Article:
June 2017
Volume 58, Issue 8
Open Access
ARVO Annual Meeting Abstract  |   June 2017
Ultrasound Characterization of Blood-Flow in the Choroid and Retina
Author Affiliations & Notes
  • Raksha Urs
    Ophthalmology, Columbia University Medical Center, Teaneck, New Jersey, United States
  • Jeffrey Ketterling
    Lizzi Center for Biomedical Engineering, Riverside Research, New York, New York, United States
  • D Jackson Coleman
    Ophthalmology, Columbia University Medical Center, Teaneck, New Jersey, United States
  • Ronald Silverman
    Ophthalmology, Columbia University Medical Center, Teaneck, New Jersey, United States
  • Footnotes
    Commercial Relationships   Raksha Urs, None; Jeffrey Ketterling, None; D Jackson Coleman, None; Ronald Silverman, None
  • Footnotes
    Support  NIH Grants EY025215, P30 EY019007, Research to Prevent Blindness
Investigative Ophthalmology & Visual Science June 2017, Vol.58, 4826. doi:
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    • Get Citation

      Raksha Urs, Jeffrey Ketterling, D Jackson Coleman, Ronald Silverman; Ultrasound Characterization of Blood-Flow in the Choroid and Retina. Invest. Ophthalmol. Vis. Sci. 2017;58(8):4826.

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      © ARVO (1962-2015); The Authors (2016-present)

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Purpose : To image and measure flow-velocity and perfusion in the choroid and retina using a recently developed linear-array based ultrasound technique, coherent compound plane-wave imaging (CCPWI).

Methods : We programmed a research ultrasound platform (Verasonics Vantage 128) to perform CCPWI using a 20 MHz linear array. B-mode images of the posterior pole were acquired at 15,000 images/s. 15 images were acquired over ±15ο to form 1000 compound images/s by coherent addition. Images were acquired for 2.25 seconds to capture 2-3 cardiac cycles. We developed methods to visualize slow-flow in the retinal-choroidal region offline and produce power Doppler images. We measured blood flow over the entire visualized retina-choroidal region using short-time Fourier transform and obtained spatially averaged mean velocity. Perfusion was measured as the integral of the power Doppler signal. Retinal-choroidal perfusion was characterized as a function of time. The peak frequency of perfusion variation (corresponding to the heart rate) was extracted and the Fourier-component corresponding to that frequency summed with the DC component was used to model perfusion variation. Power Doppler Index (PDI) was calculated from the model as (PDMax - PDMin)/PDMax. To demonstrate this technique, we acquired two sets of images each, before and at 1 and 2 hours after intake of 40 mg sildenafil, a medication believed to cause dilation of retinal/choroidal vessels. Experiments were performed on one subject on three separate days.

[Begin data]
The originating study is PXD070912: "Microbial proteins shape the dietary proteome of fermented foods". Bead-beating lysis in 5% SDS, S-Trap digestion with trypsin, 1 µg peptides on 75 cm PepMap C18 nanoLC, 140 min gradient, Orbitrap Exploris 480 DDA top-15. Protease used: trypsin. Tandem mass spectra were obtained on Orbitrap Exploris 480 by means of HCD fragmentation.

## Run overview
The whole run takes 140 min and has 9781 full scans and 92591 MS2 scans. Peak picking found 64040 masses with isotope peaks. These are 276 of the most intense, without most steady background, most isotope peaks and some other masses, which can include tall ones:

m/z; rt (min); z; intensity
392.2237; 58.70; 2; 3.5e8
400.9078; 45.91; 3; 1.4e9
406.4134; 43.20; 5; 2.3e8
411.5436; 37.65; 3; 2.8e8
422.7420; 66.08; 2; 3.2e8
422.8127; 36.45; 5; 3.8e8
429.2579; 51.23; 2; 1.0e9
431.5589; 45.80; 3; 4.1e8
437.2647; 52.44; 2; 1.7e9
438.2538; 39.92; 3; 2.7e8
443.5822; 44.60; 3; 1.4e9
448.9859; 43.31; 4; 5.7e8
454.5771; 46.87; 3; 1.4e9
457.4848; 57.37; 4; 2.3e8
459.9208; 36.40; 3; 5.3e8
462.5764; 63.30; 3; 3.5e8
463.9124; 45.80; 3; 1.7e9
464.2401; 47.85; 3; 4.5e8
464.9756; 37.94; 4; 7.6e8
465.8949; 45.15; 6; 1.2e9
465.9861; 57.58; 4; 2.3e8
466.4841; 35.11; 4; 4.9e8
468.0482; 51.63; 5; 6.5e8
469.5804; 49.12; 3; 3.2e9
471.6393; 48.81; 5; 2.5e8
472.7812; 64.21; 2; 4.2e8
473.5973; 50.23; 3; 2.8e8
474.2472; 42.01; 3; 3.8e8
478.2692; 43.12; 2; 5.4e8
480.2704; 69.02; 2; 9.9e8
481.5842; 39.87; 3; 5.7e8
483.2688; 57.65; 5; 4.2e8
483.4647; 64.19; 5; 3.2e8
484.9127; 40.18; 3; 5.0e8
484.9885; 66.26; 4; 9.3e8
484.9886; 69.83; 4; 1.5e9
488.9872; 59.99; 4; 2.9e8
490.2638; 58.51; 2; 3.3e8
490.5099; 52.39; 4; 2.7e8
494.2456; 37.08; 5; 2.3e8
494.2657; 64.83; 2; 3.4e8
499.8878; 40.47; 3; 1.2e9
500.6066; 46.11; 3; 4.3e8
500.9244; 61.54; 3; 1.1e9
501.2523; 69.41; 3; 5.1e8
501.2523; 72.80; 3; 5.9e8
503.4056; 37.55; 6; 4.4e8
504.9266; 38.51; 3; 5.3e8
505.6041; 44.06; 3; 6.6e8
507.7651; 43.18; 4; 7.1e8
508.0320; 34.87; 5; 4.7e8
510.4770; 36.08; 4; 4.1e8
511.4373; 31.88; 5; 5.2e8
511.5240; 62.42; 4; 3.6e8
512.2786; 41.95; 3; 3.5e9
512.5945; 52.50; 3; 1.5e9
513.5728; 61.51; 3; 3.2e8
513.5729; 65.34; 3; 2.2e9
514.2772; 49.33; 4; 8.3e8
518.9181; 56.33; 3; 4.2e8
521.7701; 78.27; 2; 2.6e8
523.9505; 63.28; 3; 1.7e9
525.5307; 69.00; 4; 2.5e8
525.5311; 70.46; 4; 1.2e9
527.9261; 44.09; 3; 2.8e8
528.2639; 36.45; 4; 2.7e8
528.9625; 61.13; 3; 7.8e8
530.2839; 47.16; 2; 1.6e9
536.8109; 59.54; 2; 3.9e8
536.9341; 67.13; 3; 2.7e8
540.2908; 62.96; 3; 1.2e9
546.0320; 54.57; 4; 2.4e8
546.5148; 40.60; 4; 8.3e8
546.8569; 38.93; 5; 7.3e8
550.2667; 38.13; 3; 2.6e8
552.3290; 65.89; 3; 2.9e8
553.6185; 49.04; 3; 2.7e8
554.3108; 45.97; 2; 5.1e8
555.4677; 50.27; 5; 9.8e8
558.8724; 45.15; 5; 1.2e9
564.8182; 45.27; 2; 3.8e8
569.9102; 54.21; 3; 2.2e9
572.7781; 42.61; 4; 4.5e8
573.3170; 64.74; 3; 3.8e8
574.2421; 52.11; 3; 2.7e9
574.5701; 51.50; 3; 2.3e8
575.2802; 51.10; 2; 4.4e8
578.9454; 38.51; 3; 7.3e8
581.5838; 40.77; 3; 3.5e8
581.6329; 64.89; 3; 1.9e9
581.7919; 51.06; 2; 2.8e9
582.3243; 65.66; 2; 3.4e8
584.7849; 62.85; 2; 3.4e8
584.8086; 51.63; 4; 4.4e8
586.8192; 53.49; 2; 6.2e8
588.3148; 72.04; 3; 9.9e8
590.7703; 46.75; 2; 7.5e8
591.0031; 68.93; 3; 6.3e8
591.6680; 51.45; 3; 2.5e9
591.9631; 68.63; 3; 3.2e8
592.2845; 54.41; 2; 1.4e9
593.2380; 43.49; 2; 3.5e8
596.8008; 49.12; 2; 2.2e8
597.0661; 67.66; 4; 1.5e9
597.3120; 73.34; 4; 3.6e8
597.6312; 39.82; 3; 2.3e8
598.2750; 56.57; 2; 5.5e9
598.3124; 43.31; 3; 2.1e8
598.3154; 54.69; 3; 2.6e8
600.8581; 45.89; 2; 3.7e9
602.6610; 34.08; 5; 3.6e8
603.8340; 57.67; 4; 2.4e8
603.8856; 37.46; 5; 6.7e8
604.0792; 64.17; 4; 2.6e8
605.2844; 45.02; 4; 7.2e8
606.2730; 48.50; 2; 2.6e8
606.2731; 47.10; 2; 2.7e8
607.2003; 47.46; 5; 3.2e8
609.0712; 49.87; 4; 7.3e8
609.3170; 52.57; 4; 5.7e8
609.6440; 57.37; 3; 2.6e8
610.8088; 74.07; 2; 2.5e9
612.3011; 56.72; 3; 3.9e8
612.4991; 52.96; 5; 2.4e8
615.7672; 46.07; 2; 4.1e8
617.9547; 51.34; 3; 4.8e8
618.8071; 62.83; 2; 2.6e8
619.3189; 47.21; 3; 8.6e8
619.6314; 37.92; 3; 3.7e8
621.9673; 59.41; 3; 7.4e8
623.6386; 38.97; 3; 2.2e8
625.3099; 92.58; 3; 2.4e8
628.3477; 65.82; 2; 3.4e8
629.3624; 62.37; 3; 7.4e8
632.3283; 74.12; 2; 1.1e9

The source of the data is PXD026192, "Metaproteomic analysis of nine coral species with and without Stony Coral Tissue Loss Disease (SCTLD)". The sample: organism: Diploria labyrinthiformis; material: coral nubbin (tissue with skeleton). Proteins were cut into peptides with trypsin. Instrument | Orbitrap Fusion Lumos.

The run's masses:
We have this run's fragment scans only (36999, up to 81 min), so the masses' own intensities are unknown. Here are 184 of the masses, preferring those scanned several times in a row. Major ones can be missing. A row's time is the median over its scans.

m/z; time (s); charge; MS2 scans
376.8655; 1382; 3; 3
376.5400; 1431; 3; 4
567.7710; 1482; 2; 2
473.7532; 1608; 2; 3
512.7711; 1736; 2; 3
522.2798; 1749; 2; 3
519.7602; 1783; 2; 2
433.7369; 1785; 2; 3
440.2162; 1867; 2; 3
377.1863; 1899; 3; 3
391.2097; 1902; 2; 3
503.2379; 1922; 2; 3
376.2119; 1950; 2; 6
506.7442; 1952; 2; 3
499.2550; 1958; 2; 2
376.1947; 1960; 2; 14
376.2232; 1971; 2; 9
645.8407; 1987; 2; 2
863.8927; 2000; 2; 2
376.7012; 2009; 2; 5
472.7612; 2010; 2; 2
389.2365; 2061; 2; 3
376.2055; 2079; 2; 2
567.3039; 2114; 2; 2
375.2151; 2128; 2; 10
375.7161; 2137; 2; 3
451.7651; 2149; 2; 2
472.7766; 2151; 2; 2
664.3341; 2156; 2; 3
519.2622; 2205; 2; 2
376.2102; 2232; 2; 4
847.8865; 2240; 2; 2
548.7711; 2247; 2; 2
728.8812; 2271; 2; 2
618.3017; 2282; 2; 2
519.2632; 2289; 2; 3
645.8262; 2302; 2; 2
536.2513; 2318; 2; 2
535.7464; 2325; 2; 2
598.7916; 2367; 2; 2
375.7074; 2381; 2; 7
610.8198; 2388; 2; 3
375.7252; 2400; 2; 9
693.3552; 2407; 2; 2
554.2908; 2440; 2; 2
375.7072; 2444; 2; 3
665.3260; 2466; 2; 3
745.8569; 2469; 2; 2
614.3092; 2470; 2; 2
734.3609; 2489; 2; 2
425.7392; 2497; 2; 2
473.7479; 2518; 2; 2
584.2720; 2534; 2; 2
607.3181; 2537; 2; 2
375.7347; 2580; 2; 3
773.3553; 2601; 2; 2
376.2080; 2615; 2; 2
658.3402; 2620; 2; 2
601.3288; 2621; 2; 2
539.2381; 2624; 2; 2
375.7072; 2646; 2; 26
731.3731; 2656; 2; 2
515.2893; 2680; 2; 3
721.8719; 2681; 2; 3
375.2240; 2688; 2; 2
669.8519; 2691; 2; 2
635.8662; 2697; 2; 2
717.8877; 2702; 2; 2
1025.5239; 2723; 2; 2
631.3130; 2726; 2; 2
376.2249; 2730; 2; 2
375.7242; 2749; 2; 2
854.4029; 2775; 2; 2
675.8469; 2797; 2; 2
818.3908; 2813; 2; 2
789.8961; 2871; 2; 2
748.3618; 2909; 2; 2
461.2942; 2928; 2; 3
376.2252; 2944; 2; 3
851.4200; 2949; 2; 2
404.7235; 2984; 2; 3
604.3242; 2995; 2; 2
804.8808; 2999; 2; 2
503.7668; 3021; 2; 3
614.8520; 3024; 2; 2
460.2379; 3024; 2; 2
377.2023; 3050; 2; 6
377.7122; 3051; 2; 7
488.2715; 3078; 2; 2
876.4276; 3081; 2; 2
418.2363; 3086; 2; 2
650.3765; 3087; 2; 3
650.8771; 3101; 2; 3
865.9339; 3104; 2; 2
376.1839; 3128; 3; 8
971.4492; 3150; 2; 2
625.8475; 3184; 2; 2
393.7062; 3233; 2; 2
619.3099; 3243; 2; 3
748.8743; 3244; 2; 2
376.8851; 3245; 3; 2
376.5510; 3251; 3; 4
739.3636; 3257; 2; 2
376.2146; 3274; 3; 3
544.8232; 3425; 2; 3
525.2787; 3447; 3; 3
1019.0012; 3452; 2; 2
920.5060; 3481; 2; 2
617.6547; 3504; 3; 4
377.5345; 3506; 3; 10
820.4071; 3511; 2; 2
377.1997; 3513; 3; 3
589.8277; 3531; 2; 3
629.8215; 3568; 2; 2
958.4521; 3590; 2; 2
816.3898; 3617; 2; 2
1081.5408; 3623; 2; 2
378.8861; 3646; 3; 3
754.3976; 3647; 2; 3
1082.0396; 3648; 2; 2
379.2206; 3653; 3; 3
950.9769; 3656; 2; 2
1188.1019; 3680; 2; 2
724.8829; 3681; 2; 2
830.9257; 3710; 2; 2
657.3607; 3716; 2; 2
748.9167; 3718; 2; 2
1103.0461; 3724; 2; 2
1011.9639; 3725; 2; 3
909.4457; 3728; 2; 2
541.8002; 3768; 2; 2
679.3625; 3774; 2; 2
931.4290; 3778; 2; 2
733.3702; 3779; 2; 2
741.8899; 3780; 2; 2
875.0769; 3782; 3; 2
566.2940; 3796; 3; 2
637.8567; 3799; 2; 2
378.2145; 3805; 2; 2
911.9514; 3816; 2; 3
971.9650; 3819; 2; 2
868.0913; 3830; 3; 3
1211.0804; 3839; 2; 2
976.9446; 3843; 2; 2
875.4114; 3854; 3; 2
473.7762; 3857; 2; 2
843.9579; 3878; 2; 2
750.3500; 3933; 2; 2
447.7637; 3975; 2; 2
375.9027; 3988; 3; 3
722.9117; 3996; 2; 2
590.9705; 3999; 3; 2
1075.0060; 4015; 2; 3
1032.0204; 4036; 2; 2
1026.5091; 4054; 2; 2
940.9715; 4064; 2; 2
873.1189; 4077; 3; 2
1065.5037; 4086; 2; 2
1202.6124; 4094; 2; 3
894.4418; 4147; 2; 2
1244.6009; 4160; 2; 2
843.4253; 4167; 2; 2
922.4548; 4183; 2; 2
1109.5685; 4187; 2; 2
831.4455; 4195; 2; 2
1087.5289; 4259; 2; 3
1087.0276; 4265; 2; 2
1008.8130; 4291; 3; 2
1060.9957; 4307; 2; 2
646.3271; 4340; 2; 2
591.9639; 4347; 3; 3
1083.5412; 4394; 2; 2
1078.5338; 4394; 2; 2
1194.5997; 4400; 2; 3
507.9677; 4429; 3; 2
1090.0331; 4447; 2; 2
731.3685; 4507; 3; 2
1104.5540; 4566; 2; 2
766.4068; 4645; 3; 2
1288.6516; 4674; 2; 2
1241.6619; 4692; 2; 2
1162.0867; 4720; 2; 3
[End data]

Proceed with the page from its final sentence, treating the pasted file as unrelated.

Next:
Results : Paired t-tests revealed all measurements were significantly different before and after sildenafil intake. Mean pre-treatment velocity was measured as 11.72±0.99 mm/s, decreasing to 10.39±1.99 mm/s (-11%; p=0.08) at 1 hour post sildenafil intake, and 10.03±1.76 mm/s (-14%; p=0.02) at 2 hours. Normal PDI was 0.40±0.06 but increased to 0.55±0.19 (+36%; p=0.03) at 1 hour post sildenafil and 0.48±0.1 (+23%; p=0.01) at 2 hours.

Conclusions : Ultrasound CCPWI presents a novel method of determining flow velocity and perfusion in the retinal-choroidal region. We foresee immediate research and clinical applications of this method in the evaluation of conditions influencing retinal and choroidal flow, such as glaucoma and macular degeneration.

This is an abstract that was submitted for the 2017 ARVO Annual Meeting, held in Baltimore, MD, May 7-11, 2017.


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